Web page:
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Live webchat with Alvin Hall, financial guru, broadcaster and author, Thurs 29 March, 11am to 12noon

(65 Posts)
RachelMumsnet (MNHQ) Wed 28-Mar-12 08:22:51

Following on from the discussions about last week's budget, we're joined tomorrow morning at 11am by Alvin Hall who is returning to mumsnet to answer questions on saving and investments.

With bank accounts rarely staying ahead of inflation and pensions unable to sustain us in retirement, many people are looking at the stock market as a way of maximising returns. You may already have investment in the stock market in the form of a stocks-and-shares ISA, a Self Invested Personal Pension (SIPP) or an endowment mortgage, but do you understand how it works?

In his latest book, The Stock Market Explained: Your Guide to Successful Investing, Alvin gives a clear and practical explanation of how it works and types of investments available to you. He'll be taking your questions about the stock market, saving and investing tomorrow from 11am. If you can't make it you're welcome to post your question in advance to Alvin here. All those who join in the webchat will be entered into a draw to win one of five copies of Alvin's latest book.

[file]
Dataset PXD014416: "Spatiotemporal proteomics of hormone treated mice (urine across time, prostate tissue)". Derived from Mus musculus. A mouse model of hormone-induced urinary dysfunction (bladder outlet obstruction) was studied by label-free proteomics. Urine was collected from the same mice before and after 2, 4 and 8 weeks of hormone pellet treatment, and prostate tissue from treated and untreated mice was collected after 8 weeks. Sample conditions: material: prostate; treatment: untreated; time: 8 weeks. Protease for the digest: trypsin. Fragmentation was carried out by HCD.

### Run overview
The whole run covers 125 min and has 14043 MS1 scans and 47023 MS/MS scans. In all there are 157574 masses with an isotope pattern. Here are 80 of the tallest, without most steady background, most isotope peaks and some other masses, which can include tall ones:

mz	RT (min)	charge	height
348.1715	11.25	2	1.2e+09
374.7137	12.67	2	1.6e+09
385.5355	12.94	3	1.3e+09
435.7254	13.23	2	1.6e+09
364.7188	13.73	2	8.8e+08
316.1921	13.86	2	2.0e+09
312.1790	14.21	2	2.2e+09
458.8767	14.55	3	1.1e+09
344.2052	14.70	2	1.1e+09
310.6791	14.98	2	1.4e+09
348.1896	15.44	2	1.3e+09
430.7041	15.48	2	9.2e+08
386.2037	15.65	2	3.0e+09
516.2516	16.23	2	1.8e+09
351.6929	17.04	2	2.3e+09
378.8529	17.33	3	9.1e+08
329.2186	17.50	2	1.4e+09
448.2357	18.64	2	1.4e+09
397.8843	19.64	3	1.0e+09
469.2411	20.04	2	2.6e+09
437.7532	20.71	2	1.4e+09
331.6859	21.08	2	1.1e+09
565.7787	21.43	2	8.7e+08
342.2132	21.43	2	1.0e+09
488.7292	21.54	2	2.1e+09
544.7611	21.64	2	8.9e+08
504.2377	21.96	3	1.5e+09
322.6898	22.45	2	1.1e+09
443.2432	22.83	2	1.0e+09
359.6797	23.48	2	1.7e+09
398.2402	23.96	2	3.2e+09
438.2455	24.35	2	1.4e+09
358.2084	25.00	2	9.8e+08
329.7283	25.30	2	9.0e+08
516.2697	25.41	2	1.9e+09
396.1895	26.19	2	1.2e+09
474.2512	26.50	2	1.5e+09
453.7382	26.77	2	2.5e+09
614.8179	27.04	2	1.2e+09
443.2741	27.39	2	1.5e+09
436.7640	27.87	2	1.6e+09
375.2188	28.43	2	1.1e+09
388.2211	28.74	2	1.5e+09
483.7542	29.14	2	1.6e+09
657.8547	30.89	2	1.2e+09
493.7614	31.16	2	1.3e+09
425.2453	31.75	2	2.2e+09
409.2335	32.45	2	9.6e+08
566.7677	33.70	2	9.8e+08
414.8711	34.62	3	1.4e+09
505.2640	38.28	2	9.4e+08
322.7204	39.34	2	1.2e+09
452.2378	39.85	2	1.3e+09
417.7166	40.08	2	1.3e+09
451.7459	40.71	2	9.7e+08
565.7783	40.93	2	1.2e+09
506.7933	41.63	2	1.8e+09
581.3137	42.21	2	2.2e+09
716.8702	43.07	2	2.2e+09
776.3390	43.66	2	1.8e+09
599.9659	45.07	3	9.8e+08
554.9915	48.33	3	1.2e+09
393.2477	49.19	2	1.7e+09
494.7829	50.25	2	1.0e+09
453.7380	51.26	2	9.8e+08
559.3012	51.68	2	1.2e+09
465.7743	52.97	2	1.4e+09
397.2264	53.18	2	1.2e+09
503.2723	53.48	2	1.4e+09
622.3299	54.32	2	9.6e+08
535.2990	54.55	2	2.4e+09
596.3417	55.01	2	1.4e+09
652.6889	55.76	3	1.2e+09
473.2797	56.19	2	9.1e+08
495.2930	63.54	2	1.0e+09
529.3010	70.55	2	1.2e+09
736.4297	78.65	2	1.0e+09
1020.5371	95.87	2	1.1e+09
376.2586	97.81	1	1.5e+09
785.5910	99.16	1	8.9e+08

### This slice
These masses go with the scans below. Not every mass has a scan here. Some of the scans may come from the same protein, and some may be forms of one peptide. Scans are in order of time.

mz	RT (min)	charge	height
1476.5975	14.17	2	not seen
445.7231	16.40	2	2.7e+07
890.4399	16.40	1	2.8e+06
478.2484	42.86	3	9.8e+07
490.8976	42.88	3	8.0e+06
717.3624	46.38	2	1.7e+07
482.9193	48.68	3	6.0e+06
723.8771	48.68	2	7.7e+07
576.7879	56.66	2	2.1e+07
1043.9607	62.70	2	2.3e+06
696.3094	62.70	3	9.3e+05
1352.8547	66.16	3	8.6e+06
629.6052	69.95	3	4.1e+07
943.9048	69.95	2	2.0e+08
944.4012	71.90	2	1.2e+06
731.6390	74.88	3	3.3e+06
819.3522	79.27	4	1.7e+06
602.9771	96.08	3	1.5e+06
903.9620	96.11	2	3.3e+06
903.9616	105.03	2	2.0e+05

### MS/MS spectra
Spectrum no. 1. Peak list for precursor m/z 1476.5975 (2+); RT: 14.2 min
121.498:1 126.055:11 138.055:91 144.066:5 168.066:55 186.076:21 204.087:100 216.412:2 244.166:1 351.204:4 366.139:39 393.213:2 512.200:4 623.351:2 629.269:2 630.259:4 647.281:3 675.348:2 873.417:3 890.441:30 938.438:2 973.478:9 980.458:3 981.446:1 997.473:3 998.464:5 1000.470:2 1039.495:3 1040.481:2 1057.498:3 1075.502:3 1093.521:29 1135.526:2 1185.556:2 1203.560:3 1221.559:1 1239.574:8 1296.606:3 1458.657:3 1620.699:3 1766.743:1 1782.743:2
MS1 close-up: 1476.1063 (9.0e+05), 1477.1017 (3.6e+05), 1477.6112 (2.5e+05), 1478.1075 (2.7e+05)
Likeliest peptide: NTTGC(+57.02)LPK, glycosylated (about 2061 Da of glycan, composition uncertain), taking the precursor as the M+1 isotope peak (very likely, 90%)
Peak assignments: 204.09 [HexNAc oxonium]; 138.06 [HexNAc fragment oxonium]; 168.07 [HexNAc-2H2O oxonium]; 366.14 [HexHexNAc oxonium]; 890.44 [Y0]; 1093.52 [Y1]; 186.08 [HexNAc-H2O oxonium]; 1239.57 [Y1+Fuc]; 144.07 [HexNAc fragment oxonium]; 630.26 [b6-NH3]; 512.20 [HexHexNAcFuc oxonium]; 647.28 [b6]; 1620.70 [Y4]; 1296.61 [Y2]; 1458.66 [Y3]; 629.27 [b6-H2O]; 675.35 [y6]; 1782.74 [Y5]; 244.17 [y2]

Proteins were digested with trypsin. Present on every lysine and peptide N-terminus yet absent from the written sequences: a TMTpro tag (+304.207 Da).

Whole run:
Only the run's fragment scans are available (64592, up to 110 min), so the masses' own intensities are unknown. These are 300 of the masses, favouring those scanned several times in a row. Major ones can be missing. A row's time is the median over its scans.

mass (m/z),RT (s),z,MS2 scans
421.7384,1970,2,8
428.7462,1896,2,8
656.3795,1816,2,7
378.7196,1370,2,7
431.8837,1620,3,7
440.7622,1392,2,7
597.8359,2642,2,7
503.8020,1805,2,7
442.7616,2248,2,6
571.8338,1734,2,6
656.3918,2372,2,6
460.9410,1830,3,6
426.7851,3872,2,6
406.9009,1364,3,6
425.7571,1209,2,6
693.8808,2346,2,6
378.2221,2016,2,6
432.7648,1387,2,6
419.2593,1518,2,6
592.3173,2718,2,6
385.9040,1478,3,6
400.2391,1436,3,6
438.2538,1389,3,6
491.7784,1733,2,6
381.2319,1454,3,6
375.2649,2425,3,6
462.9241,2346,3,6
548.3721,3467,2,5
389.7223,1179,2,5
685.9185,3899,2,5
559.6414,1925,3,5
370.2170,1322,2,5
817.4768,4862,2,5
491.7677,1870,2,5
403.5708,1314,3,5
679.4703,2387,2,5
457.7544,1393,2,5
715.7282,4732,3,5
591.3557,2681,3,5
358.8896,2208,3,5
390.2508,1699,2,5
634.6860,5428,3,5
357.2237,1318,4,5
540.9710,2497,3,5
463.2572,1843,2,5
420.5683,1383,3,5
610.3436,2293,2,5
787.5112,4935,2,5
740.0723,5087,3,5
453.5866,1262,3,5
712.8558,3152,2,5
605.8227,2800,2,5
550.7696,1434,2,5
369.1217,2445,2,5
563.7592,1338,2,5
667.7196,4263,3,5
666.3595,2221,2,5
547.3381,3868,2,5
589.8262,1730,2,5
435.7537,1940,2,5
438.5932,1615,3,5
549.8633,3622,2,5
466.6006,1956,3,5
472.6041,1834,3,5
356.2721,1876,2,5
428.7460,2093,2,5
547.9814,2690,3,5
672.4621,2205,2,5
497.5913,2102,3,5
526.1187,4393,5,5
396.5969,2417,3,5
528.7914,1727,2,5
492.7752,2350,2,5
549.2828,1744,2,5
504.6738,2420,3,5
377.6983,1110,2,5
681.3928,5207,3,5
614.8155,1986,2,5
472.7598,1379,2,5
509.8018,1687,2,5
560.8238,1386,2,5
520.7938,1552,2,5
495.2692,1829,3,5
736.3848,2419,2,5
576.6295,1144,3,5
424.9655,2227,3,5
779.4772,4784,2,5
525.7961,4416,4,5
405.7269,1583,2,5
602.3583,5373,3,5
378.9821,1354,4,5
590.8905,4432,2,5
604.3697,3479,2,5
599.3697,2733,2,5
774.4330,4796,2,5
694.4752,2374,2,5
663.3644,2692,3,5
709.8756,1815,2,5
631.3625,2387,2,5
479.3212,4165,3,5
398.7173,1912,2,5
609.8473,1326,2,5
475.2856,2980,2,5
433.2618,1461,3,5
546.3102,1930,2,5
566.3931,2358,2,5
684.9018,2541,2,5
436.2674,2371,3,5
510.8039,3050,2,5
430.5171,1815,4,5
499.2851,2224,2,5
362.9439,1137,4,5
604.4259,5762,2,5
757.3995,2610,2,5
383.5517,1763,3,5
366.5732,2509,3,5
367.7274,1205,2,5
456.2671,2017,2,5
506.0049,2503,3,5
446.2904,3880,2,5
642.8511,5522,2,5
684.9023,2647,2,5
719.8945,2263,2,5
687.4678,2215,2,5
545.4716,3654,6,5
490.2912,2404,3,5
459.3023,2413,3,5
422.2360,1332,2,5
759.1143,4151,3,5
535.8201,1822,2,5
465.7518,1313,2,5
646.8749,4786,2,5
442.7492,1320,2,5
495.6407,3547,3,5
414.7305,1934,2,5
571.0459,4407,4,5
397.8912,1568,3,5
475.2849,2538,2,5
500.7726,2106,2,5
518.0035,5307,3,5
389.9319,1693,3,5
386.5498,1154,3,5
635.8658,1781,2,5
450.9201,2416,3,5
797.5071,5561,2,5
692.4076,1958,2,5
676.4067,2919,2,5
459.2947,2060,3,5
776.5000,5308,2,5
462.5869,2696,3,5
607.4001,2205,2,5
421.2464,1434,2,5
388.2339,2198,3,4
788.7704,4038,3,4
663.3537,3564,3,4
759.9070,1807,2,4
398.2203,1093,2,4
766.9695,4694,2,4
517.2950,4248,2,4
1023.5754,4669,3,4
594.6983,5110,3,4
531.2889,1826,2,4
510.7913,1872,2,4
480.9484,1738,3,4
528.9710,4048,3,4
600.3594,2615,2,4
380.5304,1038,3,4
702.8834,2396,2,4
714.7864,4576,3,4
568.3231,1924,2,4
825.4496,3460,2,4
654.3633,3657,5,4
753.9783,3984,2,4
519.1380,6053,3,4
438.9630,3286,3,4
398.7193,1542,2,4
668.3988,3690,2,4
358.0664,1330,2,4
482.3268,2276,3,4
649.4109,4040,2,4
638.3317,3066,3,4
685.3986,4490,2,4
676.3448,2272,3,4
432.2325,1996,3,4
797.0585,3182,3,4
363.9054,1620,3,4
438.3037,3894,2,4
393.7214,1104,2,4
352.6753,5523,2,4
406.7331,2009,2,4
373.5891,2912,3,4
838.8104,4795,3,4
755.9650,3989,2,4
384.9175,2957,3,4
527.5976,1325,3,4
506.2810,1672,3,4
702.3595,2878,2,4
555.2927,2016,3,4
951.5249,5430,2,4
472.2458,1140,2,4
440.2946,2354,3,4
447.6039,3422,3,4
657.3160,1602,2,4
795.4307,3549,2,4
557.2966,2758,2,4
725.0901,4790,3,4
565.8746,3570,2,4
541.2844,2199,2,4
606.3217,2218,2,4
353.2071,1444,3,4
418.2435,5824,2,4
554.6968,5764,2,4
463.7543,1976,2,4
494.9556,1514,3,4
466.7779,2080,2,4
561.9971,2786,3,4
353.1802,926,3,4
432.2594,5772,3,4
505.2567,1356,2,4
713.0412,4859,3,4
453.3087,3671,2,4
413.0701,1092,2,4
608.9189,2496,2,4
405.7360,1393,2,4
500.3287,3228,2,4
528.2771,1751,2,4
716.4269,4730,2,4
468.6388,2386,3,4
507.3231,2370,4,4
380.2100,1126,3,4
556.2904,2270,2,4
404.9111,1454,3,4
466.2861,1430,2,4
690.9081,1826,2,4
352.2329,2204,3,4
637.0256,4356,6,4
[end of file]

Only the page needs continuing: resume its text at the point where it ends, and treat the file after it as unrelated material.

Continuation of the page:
lockitt Thu 29-Mar-12 11:11:56

Hi Alvin I have another question from a friend!

They have a bad credit rating and have recently been declined for a personal loan to clear their credit card.

What are the best steps to repairing your credit rating and how long will it take before you can apply for credit and be accepted?

AlvinHall Thu 29-Mar-12 11:12:39

TheRhubarb

Hi Alvin

I am 40 and my husband is 46. Both of us are line to receive a state pension but neither have a private pension. We've never had enough money to spare as he earns £14.5k pa and I earn just over £10k pa working for myself. I am becomingly increasingly worried about our lack of any kind of pension plan and I realise that we have probably left it too late.